The folks behind Snootie’s BBQ are living the dream. From a brief conversation with the man who served me a delicious pulled pork sandwich, I gathered the following about their annual calendar: Halloween is their food truck’s final day of business in Sandusky, Ohio. Following that, the crew pulls up stakes and heads south to Tampa, where they set up shop through April at Bearss Groves near Lake Magdalene. I’ve had made many fruit and vegetable purchases at the Groves, a fairly extensive covered farmer’s market. I’ve also eaten many barbecue sandwiches at Snootie’s, and I further knew that they were native Ohioans, like me, from the hip, industrialized, Lake Erie side of the state. But I’d never really heard their “story,” so to speak, preferring for the last few years to grumble to myself how much I’d like to be living in Ohio during those months when Florida becomes a tropical inferno where the air itself exudes sweat, and to be here in Tampa when Ohio enters its annual ice age.

The tale of the Snootie’s maiden pilgrimage to Bearss Groves and its discovering a winter home there, like so many other snowbirds, is on their website. But being from their neck of the woods, and on some level jealous of their seasonal arrangement, I thought I’d ask the staff directly about how they ended up where they did. Turns out, it’s a fairly run-of-the-mill arrival-in-Florida tale to the outsider (although obviously momentous and life-changing for the owners themselves), involving a trip to Daytona Bike Week, an acquaintance on the Gulf Coast, an available spot for a food truck at a farmer’s market in Tampa, a slab of ribs transported in a cooler, and a quickly settled-on residence.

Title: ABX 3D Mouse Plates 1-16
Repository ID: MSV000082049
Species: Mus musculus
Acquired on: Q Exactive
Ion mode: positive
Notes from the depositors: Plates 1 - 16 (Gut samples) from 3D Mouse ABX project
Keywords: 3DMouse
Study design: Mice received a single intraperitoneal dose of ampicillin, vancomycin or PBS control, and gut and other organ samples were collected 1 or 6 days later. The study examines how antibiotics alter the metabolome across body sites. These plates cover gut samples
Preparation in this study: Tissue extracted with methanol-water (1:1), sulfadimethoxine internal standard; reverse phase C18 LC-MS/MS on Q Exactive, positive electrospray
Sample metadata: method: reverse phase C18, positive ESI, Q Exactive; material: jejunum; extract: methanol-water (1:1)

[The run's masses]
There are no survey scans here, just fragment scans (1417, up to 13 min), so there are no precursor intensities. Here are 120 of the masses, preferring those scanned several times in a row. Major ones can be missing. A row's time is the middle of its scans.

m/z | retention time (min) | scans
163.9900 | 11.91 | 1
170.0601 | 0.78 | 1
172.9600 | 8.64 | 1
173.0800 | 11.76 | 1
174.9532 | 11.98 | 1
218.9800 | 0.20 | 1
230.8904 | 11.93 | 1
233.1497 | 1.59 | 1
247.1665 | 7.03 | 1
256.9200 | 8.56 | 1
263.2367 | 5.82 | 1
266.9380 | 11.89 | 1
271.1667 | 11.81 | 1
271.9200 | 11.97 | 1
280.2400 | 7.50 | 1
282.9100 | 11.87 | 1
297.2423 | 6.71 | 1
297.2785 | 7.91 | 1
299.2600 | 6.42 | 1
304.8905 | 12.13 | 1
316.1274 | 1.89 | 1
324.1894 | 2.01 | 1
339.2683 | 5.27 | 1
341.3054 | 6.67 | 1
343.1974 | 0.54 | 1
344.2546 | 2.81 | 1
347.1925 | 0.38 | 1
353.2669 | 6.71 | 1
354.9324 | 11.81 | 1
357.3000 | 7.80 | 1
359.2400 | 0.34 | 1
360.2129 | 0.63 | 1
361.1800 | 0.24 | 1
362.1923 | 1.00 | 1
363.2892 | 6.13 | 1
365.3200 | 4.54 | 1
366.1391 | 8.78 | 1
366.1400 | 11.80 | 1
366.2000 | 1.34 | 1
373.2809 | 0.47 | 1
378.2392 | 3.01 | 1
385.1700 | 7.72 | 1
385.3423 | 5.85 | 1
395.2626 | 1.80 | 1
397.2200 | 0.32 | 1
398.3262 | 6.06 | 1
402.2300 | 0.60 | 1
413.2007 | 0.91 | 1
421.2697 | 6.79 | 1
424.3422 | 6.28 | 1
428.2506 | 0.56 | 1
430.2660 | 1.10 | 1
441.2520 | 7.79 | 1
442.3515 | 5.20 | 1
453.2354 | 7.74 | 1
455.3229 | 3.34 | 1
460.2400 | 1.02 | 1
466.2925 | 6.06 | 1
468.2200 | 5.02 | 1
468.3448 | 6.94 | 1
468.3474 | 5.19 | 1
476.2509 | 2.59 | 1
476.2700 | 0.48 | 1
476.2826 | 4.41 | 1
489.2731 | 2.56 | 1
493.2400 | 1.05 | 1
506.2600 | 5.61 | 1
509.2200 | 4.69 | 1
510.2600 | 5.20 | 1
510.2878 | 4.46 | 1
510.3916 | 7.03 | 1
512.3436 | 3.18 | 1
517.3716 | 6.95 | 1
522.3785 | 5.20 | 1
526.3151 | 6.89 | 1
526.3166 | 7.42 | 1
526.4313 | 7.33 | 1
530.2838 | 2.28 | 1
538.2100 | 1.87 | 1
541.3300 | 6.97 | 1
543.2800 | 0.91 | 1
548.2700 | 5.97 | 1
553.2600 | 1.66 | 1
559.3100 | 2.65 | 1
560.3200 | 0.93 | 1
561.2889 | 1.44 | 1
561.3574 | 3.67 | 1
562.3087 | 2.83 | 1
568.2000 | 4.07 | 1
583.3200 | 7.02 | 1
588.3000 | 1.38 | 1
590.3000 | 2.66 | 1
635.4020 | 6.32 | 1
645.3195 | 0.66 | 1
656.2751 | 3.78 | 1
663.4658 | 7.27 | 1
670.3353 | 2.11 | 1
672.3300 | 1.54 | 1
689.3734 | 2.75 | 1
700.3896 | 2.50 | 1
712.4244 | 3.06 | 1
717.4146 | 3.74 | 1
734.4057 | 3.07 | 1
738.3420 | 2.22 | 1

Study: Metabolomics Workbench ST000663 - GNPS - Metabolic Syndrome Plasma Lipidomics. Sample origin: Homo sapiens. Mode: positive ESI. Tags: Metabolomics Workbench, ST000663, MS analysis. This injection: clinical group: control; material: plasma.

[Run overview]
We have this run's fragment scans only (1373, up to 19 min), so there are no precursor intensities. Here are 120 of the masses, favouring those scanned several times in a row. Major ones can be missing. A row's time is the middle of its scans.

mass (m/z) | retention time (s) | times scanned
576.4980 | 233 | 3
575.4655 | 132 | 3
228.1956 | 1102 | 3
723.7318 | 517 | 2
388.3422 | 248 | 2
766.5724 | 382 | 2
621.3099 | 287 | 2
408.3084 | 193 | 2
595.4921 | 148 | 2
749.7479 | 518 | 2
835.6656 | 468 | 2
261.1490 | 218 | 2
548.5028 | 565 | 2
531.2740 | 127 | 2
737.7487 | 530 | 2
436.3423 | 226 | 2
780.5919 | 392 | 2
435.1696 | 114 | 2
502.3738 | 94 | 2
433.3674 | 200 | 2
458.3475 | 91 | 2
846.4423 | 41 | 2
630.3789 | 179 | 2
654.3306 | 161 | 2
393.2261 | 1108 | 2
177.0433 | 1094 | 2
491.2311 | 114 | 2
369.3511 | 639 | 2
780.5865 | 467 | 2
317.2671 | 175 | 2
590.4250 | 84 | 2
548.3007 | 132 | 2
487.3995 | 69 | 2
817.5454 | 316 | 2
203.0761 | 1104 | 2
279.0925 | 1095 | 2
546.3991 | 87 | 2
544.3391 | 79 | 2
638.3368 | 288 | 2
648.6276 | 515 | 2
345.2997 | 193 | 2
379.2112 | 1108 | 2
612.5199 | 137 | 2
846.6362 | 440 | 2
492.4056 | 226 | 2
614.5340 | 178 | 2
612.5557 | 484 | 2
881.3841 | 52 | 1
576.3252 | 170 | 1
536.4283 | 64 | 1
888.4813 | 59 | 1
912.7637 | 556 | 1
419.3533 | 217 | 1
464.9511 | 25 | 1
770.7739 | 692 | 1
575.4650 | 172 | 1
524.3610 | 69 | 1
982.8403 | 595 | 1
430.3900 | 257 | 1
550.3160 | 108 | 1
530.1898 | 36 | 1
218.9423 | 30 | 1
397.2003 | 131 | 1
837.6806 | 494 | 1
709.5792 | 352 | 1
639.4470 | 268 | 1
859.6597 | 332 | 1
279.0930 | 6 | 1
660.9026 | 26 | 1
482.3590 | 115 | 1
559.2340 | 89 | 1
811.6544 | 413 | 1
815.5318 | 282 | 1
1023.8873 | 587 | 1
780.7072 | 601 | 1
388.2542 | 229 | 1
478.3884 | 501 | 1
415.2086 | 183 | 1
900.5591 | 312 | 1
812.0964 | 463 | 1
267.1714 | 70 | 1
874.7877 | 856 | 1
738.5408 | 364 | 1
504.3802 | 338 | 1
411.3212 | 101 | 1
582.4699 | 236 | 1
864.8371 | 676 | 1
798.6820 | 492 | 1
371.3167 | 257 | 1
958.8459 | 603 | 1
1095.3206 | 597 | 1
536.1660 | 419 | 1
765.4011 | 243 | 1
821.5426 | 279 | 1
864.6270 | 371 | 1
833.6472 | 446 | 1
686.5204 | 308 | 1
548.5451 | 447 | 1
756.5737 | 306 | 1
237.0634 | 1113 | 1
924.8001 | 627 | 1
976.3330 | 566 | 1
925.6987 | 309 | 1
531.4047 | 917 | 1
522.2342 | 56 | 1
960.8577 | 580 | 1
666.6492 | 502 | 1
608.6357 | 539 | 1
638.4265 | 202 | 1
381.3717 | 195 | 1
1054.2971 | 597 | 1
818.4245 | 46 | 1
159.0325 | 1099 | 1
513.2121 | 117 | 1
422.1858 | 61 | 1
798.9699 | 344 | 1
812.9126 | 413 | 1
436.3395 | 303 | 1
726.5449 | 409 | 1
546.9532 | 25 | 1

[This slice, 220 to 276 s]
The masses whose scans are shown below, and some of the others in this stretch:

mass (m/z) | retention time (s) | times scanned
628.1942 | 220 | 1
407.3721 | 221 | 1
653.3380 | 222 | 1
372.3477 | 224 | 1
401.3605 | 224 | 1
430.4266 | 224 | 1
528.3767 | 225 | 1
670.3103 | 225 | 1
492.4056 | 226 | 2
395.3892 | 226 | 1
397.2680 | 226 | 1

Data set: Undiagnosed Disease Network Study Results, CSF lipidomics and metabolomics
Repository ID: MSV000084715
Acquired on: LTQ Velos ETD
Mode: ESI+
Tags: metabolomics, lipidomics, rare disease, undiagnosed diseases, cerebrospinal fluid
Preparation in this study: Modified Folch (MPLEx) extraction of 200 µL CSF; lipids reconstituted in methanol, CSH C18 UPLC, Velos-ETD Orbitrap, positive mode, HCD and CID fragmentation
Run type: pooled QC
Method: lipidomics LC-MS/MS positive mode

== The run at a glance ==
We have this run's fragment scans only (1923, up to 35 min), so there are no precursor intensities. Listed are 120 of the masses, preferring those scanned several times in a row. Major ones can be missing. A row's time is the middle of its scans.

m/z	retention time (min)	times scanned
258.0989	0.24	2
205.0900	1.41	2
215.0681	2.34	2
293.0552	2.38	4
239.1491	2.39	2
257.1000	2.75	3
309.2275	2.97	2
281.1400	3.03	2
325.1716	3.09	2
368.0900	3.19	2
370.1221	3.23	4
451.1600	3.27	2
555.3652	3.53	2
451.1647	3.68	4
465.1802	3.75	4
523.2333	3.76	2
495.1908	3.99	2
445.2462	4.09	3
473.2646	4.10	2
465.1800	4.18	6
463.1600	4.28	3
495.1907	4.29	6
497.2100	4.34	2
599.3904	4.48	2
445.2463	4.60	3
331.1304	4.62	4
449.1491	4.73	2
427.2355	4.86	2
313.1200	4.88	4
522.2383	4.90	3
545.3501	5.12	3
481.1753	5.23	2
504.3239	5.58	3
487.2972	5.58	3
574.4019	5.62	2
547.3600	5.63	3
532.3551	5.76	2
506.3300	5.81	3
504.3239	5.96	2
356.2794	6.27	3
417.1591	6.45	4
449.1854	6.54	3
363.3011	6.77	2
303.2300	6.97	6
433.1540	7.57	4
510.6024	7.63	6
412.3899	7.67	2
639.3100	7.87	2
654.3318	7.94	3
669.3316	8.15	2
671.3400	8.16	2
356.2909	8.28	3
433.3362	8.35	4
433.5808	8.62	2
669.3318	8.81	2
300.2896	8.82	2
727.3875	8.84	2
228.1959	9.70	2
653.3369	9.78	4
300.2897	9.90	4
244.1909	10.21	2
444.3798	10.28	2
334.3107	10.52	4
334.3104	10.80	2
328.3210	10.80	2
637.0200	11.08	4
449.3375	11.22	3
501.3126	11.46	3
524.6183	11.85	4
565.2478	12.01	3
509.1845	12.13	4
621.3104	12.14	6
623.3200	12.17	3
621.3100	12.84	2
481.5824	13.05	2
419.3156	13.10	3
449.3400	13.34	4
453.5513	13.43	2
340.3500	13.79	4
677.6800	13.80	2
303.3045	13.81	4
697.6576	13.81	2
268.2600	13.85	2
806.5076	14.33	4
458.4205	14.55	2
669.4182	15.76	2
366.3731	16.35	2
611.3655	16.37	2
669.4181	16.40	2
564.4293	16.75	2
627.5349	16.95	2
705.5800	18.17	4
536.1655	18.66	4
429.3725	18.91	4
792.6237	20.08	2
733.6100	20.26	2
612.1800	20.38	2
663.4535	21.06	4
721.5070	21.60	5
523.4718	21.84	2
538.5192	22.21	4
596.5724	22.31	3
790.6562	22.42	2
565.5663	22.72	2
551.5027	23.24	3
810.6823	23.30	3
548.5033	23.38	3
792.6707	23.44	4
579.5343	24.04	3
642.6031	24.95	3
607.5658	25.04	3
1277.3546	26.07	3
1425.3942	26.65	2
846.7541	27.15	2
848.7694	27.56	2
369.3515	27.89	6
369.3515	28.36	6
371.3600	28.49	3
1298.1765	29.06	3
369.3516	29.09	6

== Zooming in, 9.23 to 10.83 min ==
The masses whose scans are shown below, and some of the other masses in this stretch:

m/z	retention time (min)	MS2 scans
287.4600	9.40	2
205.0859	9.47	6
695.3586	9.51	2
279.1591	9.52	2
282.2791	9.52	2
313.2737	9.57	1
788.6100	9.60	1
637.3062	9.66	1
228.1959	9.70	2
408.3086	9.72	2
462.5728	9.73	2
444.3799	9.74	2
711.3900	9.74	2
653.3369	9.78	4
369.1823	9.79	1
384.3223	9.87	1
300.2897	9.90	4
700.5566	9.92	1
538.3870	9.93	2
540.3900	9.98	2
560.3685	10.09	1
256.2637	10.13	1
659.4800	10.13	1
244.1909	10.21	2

And as for the barbecue itself, maybe I’m just not a connoisseur. I’m pretty easy to please. The pork is great, the sauce thick and a bit tart, and the assemble-it-yourself sandwich was gone in less than five minutes. The otherwise unremarkable bun, just a regular grocery-store white, is made noteworthy, softened and imbued with meaty flavor after being wrapped it in foil and placed atop a mound of pulled pork within the to-go container. The bun didn’t get in the way, as breads sometimes have a way of doing with sandwiches. I’m not sure why I found this so appealing and tasty, but there you go.

Snootie’s voyage here is  a typical example of perhaps the oldest Florida immigration story ever. When the truck first arrived at Bearss Groves, the market was bounded by fields that were regularly plowed, tilled, planted, and harvested; a wide-open green space. Today, it’s enclosed within a cookie-cutter, developer-owned planned community. And although I can certainly understand why this fact might scare you off, I hope it won’t. Wait for the snowbird months, come for the barbeque, and stay for the vegetables and fruits. As Snootie’s bio states, “If you have a picky eater, they haven’t tried our pork yet.”

Well said.


Christopher Nank, Ph.D., is adjunct instructor of literature at Ringling College of Art and Design in Sarasota, Florida. He resides in Tampa.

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January 27, 2015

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